How Rock Legend Jack Bruce Built His Jazz and Blues Bona Fides


Jack Bruce (1943-2014) continued playing jazz and blues while performing in Cream during the 1960s.

(Photo: Marek Hoffmann)

When did you first meet Ginger Baker?

I had this band at Cambridge, St. Johns College, and I heard this amazing band playing in a cellar on campus. That was [saxophonist] Dick Heckstall-Smith with Ginger Baker on the drums. I’d never heard the drums played like that live. It compared to Elvin Jones. Ginger was the loudest drummer I’d ever heard, but also exciting in how he looked and the whole presence. I had to play with him, so I asked if I could sit in. Dick was the bandleader. He must have thought I was a student and said, “No, we don’t allow that without prior arrangement.” I kept asking him and eventually I brought my bass, and carried it through the crowd to the stage. He tried to cut me. He said we were going to do a ballad, “Lover Man,” and said, “You play the melody.” He was amazed when I did it. Then we did a blues. They were surprised I could do that. Then I left. Dick spent about a month trying to find me.

Dick got you into Alexis Korner’s Blues Incorporated, your introduction to the blues, right?

Blues Incorporated was like an early fusion band. We were playing blues but applying our own jazz sensibilities, in the same way [Charles] Mingus did with a lot of his records. When I joined, the band had Charlie Watts on drums, Alexis [on guitar and vocals], Cyril Davies on blues harmonica and Johnny Parker, the pianist for the Humphrey Lyttleton Band.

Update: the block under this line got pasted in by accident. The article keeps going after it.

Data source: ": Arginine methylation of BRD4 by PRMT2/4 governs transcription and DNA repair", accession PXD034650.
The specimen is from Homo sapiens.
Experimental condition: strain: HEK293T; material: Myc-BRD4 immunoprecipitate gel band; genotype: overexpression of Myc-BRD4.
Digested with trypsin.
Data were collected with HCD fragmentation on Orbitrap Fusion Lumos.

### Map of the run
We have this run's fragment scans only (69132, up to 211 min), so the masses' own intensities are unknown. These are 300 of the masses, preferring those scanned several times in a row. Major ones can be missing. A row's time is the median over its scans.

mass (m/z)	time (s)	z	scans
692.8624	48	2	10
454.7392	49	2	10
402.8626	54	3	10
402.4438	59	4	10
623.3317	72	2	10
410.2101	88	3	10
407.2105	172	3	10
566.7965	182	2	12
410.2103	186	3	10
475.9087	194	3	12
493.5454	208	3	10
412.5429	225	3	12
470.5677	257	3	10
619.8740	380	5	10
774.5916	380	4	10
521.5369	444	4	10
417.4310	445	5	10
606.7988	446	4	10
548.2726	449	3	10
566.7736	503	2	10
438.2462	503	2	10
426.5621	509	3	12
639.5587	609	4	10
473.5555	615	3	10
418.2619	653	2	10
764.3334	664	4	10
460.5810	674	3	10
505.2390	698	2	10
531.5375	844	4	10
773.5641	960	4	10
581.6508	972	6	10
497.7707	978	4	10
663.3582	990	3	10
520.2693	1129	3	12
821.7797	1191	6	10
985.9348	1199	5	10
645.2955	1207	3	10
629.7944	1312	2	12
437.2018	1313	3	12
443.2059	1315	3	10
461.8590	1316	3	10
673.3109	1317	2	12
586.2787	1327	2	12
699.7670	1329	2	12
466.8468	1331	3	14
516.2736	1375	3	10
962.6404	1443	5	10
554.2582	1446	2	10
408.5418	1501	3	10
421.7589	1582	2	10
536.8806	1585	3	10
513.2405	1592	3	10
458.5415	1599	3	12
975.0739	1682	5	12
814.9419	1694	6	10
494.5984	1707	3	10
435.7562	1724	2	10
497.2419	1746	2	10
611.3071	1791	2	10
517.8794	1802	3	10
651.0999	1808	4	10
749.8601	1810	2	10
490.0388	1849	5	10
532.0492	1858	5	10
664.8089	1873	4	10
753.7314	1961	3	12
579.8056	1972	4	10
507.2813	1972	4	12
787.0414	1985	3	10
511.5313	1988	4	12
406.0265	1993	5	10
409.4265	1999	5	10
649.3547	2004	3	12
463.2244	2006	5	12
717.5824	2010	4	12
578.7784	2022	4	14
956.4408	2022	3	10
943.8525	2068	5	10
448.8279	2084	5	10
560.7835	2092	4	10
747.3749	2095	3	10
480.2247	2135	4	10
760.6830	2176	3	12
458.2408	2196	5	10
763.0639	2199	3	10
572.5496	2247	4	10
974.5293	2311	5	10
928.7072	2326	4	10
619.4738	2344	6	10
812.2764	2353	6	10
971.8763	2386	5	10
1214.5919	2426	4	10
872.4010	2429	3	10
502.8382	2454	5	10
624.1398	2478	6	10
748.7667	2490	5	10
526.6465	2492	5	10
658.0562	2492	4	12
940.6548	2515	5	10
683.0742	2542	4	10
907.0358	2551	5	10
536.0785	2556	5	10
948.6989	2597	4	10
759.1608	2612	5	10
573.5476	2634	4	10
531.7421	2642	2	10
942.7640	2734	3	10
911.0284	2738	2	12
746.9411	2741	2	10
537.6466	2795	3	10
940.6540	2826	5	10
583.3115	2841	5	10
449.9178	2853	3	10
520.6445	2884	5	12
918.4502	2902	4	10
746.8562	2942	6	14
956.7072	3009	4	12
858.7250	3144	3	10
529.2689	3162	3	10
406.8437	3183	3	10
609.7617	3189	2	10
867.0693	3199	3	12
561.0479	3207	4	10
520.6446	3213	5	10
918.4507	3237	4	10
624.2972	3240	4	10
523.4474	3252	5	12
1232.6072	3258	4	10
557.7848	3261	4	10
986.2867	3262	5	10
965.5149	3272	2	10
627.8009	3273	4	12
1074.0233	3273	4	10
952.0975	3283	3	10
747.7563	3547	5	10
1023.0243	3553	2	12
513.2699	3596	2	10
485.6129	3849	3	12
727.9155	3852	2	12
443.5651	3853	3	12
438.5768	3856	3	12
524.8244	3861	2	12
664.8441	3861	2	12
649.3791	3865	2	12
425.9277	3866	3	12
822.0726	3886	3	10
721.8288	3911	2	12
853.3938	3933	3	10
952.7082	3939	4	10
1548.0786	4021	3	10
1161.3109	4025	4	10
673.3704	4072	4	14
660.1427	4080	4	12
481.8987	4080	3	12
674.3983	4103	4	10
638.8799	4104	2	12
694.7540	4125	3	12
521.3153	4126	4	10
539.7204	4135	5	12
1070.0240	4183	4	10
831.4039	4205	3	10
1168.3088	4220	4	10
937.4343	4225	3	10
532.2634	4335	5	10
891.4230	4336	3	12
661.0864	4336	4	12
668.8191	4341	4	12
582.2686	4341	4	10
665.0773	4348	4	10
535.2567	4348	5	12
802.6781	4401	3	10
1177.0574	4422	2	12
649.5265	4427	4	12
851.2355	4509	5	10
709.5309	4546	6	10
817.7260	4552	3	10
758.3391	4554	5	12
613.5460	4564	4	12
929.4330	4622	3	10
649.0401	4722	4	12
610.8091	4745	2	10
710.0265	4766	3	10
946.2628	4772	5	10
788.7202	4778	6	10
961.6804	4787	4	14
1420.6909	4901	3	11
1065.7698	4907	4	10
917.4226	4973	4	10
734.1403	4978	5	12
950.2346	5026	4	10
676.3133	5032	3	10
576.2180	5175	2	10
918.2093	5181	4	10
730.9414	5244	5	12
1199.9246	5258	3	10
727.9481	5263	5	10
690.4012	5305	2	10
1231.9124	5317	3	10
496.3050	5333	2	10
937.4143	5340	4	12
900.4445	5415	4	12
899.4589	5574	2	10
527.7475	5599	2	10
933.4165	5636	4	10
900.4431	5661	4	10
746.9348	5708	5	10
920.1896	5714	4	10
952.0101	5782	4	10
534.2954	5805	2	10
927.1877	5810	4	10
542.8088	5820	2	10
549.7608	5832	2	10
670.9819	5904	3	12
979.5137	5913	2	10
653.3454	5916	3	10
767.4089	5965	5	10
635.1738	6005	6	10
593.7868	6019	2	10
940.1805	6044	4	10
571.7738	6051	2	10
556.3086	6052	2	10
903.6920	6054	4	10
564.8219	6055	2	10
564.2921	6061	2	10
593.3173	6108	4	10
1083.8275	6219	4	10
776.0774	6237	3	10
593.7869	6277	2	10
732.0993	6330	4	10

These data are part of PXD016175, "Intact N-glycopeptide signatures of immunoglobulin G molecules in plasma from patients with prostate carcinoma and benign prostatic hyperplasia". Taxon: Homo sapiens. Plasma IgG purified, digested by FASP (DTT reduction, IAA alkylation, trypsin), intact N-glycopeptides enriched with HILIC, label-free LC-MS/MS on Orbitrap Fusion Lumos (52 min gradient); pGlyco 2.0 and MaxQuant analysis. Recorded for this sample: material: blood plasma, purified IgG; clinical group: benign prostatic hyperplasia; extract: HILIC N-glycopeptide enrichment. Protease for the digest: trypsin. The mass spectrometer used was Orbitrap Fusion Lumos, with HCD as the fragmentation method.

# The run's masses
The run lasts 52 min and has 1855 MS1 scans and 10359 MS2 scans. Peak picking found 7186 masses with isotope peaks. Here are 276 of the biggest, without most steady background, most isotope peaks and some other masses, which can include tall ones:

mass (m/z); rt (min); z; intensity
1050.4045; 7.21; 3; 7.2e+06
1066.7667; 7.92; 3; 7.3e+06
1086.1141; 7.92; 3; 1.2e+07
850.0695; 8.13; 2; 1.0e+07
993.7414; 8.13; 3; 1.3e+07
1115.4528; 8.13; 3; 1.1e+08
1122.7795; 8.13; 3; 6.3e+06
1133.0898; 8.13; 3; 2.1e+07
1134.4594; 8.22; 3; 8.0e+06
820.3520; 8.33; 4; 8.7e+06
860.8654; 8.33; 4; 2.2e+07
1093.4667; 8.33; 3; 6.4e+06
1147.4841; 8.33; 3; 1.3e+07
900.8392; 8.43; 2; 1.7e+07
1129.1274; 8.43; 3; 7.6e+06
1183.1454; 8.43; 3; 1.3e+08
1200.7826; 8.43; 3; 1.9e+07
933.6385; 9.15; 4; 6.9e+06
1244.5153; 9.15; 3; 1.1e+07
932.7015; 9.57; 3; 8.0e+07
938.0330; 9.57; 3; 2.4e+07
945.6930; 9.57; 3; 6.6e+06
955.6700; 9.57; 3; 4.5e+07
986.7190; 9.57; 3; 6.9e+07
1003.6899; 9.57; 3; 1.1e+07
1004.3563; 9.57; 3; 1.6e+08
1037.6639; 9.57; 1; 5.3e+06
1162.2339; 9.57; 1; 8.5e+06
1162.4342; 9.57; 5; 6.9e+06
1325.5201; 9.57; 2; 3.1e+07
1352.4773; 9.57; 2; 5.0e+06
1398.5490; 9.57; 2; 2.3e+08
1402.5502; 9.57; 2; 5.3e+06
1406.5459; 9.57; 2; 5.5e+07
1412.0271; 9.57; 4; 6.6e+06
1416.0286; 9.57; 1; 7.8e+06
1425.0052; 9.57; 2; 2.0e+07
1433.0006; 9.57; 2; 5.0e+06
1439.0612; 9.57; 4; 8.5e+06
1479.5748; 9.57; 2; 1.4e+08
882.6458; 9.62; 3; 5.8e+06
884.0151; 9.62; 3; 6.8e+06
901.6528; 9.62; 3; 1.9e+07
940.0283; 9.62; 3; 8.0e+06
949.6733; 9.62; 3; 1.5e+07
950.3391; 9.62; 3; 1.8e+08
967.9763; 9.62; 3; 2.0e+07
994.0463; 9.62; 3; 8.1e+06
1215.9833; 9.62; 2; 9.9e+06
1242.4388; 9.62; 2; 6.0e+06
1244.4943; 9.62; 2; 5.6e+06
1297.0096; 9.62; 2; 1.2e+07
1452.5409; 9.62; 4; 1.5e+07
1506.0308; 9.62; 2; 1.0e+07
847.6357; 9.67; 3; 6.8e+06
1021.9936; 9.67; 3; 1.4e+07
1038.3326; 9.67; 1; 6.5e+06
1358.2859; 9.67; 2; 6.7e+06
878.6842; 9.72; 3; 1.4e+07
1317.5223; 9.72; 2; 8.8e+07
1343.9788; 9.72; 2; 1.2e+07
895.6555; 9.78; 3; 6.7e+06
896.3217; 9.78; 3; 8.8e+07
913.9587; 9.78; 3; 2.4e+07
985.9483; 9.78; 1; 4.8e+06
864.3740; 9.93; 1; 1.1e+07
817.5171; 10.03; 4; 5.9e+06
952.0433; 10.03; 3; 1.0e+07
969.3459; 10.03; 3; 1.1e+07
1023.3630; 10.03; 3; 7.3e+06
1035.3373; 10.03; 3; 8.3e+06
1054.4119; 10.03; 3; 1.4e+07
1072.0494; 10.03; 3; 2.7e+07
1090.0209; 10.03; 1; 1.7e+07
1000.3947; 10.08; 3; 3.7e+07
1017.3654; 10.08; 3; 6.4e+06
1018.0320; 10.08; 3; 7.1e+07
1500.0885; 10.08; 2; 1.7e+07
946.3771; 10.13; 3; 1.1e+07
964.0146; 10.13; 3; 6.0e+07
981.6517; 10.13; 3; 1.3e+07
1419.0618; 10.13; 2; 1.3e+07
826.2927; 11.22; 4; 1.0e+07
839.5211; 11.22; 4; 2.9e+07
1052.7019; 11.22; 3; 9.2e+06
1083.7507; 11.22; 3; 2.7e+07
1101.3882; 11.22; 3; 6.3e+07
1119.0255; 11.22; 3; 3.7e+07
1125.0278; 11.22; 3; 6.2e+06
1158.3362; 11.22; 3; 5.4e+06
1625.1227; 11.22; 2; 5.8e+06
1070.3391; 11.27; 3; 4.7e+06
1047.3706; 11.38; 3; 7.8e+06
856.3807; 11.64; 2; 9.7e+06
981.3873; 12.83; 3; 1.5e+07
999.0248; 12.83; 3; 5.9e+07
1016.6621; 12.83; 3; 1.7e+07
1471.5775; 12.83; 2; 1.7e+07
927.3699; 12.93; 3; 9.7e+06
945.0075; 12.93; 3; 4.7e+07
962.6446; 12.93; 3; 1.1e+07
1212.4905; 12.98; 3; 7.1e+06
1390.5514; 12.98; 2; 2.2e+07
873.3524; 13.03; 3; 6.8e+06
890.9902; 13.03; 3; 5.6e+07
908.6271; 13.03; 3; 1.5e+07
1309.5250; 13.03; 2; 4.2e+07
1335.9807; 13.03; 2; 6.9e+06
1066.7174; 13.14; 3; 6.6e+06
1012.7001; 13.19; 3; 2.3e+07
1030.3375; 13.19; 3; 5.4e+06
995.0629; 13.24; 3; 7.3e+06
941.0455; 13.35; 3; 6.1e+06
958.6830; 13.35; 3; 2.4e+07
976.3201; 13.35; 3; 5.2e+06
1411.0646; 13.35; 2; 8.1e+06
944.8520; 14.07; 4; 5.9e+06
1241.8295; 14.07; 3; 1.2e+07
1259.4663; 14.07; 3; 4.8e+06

Did most English jazz musicians frown on Blues Incorporated?

Yeah, all the early British rock records, as with all the early American rock ’n’ roll records, had jazz players slumming, playing sessions. But if you were taking it seriously, you were looked down on. The generation before us—Ronnie Scott, Bobby Wellins—as great as they were, never got what we were about. We thought we had our own identity, because we had time to absorb a lot of those influences, including the new movement of people like Ornette Coleman and Eric Dolphy.

You mentioned Mingus earlier. Were you listening to him a lot?

All the time. I first became aware of Mingus when I worked on an American air force base in Italy when I was about 18. Once a week, there was a jazz evening when people would play records. They had an amazing record library, and me being a bass player, one of the guys said, “You got to hear this.” There it was, Charles Mingus. That changed the direction of my thinking, because he became the person that I wanted to emulate. Before that it was a player like Scott LaFaro, but Mingus was a composer, which was what I wanted to be.

What about Mingus influenced you?

His approach. Maybe a technical and fast approach didn’t interest him or maybe he wasn’t technically equipped to do that. I think he played the bass in the same way that I see the bass in my hands: as an adjunct of myself, not as an instrument. When I was young I was [impressed] by technique, but now the chops are just part of what I do. When Mingus was younger—Jazz At Massey Hall—and listen to Mingus Ah Um later on, the bass is possibly under-recorded, compared to other jazz records of the time. I’m sure he was involved in the mix. He wasn’t trying to put the bass out front.

Cream formed after you left Manfred Mann, Clapton split Mayall’s Bluebreakers and Baker quit Graham Bond. Do you think you revolutionized rock?

Ginger and I were playing a free-jazz improvisational approach within a rock band. When the band started, we all had different ideas about what the band was. Eric thought it was a backing band for his blues guitar, and Ginger—it was basically his band—I don’t know what he thought it was. I felt it was a vehicle for my songs.

There seemed to be jazz motion and spark to several songs you wrote for Cream, and blues underscored everything.

It must all be there, because those were the things that I loved. A song like “I Feel Free” exists in the air of the time. If somebody invents the television, there are another six people who are about to invent it. That’s the same thing with songs. The approach to the pop song that I was trying to do, with Pete Brown’s lyrics, was to come up with some surprising approaches, not the traditional song form.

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